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How to Help Children With Grief

For a child, losing a grandparent, sibling, parent, friend, or even a pet is complicated and confusing for them. Parents and caregivers may wonder how they can help children with grief. What to say, who should say it, and when it’s best to say it are some of the questions you might ask yourself. Even though you can’t shield children from the pain of loss, you can still help them develop coping skills that will be useful for them for the rest of their lives.

The majority of children are aware of death, even though they don’t fully comprehend it yet. In cartoons and films, death is often a recurring theme, and some of your kid’s peers may have already lost someone close. Nevertheless, it’s a different and frequently confusing process for children to feel grief firsthand. 

Children Need a Safe Space to be Heard

As a parent or caregiver, no matter how much you’d like it, you can’t protect a child from the pain of loss. What you can do is help them feel safe and heard. Empower and encourage a child to communicate their emotions. You will help them develop positive coping habits that will serve them well in the future.

One of the most useful and healing things that adults can do for children is to listen to their experiences without judging, evaluating, or trying to fix them. Well-meaning adults often try to reassure a child with phrases like “I know how you feel” that tend to undermine their feelings. Even if our intentions are in the right place, these responses usually invalidate the child’s experiences and emotions.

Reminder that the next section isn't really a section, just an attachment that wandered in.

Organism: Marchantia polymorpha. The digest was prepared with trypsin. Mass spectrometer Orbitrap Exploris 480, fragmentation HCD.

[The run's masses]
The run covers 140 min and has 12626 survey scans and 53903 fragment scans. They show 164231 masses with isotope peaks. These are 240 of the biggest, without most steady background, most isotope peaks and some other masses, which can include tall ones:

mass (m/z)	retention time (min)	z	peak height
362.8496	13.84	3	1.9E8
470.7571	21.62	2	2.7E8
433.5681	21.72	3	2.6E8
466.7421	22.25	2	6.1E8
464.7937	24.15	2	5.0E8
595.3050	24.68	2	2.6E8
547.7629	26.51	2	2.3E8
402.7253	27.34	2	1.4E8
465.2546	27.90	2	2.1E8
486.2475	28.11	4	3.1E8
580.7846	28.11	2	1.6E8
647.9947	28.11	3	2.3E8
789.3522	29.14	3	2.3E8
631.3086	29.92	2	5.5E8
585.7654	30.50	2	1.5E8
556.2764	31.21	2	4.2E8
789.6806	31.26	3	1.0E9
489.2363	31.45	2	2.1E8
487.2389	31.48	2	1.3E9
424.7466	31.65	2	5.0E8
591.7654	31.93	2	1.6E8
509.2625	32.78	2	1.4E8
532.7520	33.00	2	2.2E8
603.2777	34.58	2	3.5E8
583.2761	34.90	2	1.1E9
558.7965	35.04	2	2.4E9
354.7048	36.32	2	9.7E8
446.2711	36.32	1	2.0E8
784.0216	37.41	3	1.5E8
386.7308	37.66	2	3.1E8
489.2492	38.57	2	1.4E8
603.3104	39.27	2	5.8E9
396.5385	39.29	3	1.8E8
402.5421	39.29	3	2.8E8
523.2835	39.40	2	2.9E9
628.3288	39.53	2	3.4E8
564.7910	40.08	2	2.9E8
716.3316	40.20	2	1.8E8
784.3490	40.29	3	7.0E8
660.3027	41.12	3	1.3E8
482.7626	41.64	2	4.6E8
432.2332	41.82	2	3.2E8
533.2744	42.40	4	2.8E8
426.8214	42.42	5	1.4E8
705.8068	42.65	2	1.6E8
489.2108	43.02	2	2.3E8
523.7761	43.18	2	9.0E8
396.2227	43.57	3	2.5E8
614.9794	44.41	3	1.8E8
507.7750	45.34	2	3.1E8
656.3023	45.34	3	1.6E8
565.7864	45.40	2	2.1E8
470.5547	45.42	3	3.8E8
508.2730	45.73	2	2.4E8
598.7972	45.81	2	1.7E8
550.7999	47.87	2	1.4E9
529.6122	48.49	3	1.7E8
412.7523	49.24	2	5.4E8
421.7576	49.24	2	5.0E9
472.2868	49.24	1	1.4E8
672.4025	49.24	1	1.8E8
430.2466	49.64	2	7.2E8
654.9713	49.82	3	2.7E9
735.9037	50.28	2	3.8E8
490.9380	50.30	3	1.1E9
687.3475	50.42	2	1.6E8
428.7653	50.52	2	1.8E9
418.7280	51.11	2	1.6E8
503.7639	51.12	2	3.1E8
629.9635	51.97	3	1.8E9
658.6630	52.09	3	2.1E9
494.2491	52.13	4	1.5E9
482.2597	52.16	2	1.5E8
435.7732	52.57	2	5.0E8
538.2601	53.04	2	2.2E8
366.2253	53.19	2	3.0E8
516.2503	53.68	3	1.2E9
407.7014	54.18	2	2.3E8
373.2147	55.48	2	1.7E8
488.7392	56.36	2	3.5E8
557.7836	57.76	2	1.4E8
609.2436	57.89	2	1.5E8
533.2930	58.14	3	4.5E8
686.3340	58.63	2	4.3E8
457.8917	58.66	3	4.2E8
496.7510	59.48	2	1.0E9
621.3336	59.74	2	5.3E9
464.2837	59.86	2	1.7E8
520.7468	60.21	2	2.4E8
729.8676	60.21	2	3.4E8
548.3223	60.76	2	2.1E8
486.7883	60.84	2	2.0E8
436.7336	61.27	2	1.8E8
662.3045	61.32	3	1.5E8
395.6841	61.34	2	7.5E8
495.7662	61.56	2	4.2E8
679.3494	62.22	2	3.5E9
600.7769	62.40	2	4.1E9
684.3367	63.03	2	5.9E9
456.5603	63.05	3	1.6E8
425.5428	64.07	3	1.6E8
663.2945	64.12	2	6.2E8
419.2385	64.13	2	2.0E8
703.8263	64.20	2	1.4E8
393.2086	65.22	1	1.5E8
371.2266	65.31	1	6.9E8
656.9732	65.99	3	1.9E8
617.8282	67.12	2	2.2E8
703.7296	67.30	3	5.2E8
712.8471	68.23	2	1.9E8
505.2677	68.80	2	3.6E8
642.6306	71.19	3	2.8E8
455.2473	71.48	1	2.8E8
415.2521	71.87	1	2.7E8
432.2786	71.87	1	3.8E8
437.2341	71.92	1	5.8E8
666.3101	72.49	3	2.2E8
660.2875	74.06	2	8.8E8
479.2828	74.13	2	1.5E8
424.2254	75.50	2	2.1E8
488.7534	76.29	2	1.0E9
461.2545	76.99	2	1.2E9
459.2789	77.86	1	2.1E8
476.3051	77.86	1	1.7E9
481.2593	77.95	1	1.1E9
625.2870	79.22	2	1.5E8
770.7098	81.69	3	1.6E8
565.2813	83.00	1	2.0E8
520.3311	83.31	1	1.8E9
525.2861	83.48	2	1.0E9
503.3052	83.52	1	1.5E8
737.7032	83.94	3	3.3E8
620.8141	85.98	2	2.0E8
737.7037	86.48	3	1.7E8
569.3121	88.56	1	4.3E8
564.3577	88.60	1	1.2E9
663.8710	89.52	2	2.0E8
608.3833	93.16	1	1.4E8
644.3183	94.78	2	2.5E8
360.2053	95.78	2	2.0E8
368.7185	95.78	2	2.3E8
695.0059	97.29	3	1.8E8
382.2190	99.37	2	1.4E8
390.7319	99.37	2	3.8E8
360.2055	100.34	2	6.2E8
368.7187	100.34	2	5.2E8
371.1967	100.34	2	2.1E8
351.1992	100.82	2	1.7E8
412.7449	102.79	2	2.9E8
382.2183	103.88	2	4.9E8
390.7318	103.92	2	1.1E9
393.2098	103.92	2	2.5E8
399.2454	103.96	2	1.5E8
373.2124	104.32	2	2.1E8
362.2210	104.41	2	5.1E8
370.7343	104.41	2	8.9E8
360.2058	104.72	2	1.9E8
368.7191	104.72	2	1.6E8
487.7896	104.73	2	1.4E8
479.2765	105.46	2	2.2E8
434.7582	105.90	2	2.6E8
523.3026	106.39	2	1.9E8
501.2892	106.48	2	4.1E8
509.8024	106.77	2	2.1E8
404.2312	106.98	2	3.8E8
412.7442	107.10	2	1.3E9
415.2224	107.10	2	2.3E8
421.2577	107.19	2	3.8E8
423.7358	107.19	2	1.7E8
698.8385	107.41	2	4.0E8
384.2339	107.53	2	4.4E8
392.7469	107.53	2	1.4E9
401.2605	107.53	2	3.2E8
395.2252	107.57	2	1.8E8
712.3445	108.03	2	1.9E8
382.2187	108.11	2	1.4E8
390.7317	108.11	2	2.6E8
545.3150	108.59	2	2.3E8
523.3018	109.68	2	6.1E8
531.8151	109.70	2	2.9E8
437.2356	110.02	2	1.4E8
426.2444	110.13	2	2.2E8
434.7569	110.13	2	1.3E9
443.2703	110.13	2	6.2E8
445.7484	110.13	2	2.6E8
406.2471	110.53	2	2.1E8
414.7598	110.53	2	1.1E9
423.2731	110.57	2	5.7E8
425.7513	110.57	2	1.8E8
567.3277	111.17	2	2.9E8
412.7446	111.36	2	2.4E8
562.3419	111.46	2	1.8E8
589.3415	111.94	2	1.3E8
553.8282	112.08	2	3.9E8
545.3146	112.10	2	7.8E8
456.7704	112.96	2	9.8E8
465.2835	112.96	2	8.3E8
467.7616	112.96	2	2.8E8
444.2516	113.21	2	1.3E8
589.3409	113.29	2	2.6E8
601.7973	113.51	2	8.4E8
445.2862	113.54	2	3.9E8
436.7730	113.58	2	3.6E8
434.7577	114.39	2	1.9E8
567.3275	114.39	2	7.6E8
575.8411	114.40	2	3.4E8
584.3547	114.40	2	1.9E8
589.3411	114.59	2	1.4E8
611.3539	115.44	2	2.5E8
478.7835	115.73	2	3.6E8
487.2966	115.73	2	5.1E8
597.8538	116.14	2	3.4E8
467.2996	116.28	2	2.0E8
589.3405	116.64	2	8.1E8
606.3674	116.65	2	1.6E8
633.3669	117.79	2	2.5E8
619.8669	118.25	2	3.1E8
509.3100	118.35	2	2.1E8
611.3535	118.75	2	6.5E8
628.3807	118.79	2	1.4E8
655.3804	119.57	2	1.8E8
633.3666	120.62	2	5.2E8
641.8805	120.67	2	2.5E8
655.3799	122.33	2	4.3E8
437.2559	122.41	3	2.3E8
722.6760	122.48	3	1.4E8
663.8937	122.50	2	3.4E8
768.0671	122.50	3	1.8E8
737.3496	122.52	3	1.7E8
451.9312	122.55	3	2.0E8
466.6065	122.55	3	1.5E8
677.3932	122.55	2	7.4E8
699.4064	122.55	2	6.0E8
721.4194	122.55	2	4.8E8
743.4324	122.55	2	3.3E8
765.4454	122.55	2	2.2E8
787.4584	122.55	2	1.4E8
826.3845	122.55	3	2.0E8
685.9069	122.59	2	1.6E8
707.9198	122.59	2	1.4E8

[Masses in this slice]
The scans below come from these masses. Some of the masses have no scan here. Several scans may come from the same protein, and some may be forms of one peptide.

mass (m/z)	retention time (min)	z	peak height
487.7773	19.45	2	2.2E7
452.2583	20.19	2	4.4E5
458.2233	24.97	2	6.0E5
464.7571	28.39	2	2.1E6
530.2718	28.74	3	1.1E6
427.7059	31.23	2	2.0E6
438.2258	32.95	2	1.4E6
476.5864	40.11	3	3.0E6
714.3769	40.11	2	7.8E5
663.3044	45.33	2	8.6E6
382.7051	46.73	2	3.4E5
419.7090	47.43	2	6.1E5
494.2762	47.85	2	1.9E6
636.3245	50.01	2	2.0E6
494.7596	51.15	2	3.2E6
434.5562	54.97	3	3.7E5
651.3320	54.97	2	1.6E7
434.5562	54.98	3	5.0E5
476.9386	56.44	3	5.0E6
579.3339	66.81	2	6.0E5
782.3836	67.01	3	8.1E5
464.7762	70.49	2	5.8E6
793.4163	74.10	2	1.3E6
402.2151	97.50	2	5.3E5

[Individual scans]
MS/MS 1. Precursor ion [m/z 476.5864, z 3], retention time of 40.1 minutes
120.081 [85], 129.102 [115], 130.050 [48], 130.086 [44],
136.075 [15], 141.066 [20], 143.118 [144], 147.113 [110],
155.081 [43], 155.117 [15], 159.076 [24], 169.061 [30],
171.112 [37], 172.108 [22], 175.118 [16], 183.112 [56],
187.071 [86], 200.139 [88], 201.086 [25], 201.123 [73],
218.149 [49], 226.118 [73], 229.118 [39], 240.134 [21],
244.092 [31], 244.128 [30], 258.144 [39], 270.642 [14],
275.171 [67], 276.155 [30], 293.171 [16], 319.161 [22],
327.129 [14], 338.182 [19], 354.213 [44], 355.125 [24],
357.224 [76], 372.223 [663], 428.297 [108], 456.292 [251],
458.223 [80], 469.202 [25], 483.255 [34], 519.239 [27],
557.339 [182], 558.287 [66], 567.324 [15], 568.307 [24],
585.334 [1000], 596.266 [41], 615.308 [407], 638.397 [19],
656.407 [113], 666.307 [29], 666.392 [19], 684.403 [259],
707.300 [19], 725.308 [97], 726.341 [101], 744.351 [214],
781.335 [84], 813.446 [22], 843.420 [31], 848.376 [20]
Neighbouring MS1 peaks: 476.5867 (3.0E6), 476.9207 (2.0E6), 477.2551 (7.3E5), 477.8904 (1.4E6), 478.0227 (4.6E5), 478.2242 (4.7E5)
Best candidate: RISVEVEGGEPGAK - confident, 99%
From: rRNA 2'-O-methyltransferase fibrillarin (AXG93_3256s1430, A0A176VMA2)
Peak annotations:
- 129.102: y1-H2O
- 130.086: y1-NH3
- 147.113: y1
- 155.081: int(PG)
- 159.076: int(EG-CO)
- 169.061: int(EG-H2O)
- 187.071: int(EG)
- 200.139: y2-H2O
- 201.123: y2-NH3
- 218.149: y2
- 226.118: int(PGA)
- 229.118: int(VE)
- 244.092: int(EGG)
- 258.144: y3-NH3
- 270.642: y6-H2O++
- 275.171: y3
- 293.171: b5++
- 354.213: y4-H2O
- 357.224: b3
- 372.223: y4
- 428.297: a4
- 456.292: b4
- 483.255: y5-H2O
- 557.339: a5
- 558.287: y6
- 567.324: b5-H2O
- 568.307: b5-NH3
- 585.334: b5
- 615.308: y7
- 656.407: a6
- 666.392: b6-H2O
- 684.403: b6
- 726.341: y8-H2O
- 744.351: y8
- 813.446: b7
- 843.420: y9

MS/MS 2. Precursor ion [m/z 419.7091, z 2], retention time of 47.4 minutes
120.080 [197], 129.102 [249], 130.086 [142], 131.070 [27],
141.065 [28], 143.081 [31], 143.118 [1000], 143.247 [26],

Instead, use more open-ended questions like “What’s that been like?” or “How has this made you feel?”. Without the pressure to respond in a certain way, children are more likely to share their feelings.

Kids Experience Grief Differently

Children often have different ways to process grief from their families. Some kids want to talk about the loss, while others want to isolate. Some like to keep busy, and others like to withdraw from everything and stay at home. Small kids might become clingy and regress to wetting the bed, while others may have changeable moods.

It’s vital for the healing process of families to recognize and respect that each child grieves in their own way. Listen to kids talk about their emotions and observe their actions. You will help them clarify these emotions and acknowledge them.

Who Should Give the News and How?

It’s best if the person closest to the child delivers the sad news, even if it’s a parent who is also grieving. If the grieving parent is too unsettled to provide the news calmly, the next closest person to the child should be the one telling the child.

When discussing death with a child, don’t use euphemisms. Kids are too literal, and you can confuse them even if it’s not your intention. It’s best for you to be direct.

Follow Their Lead

Children have different death-related concerns and questions that differ from adults. It’s most beneficial for kids to ask questions and then respond in the best possible (but staying age-appropriate). Don’t be surprised if young kids are concerned about themselves for the most part. That’s just how young kids are.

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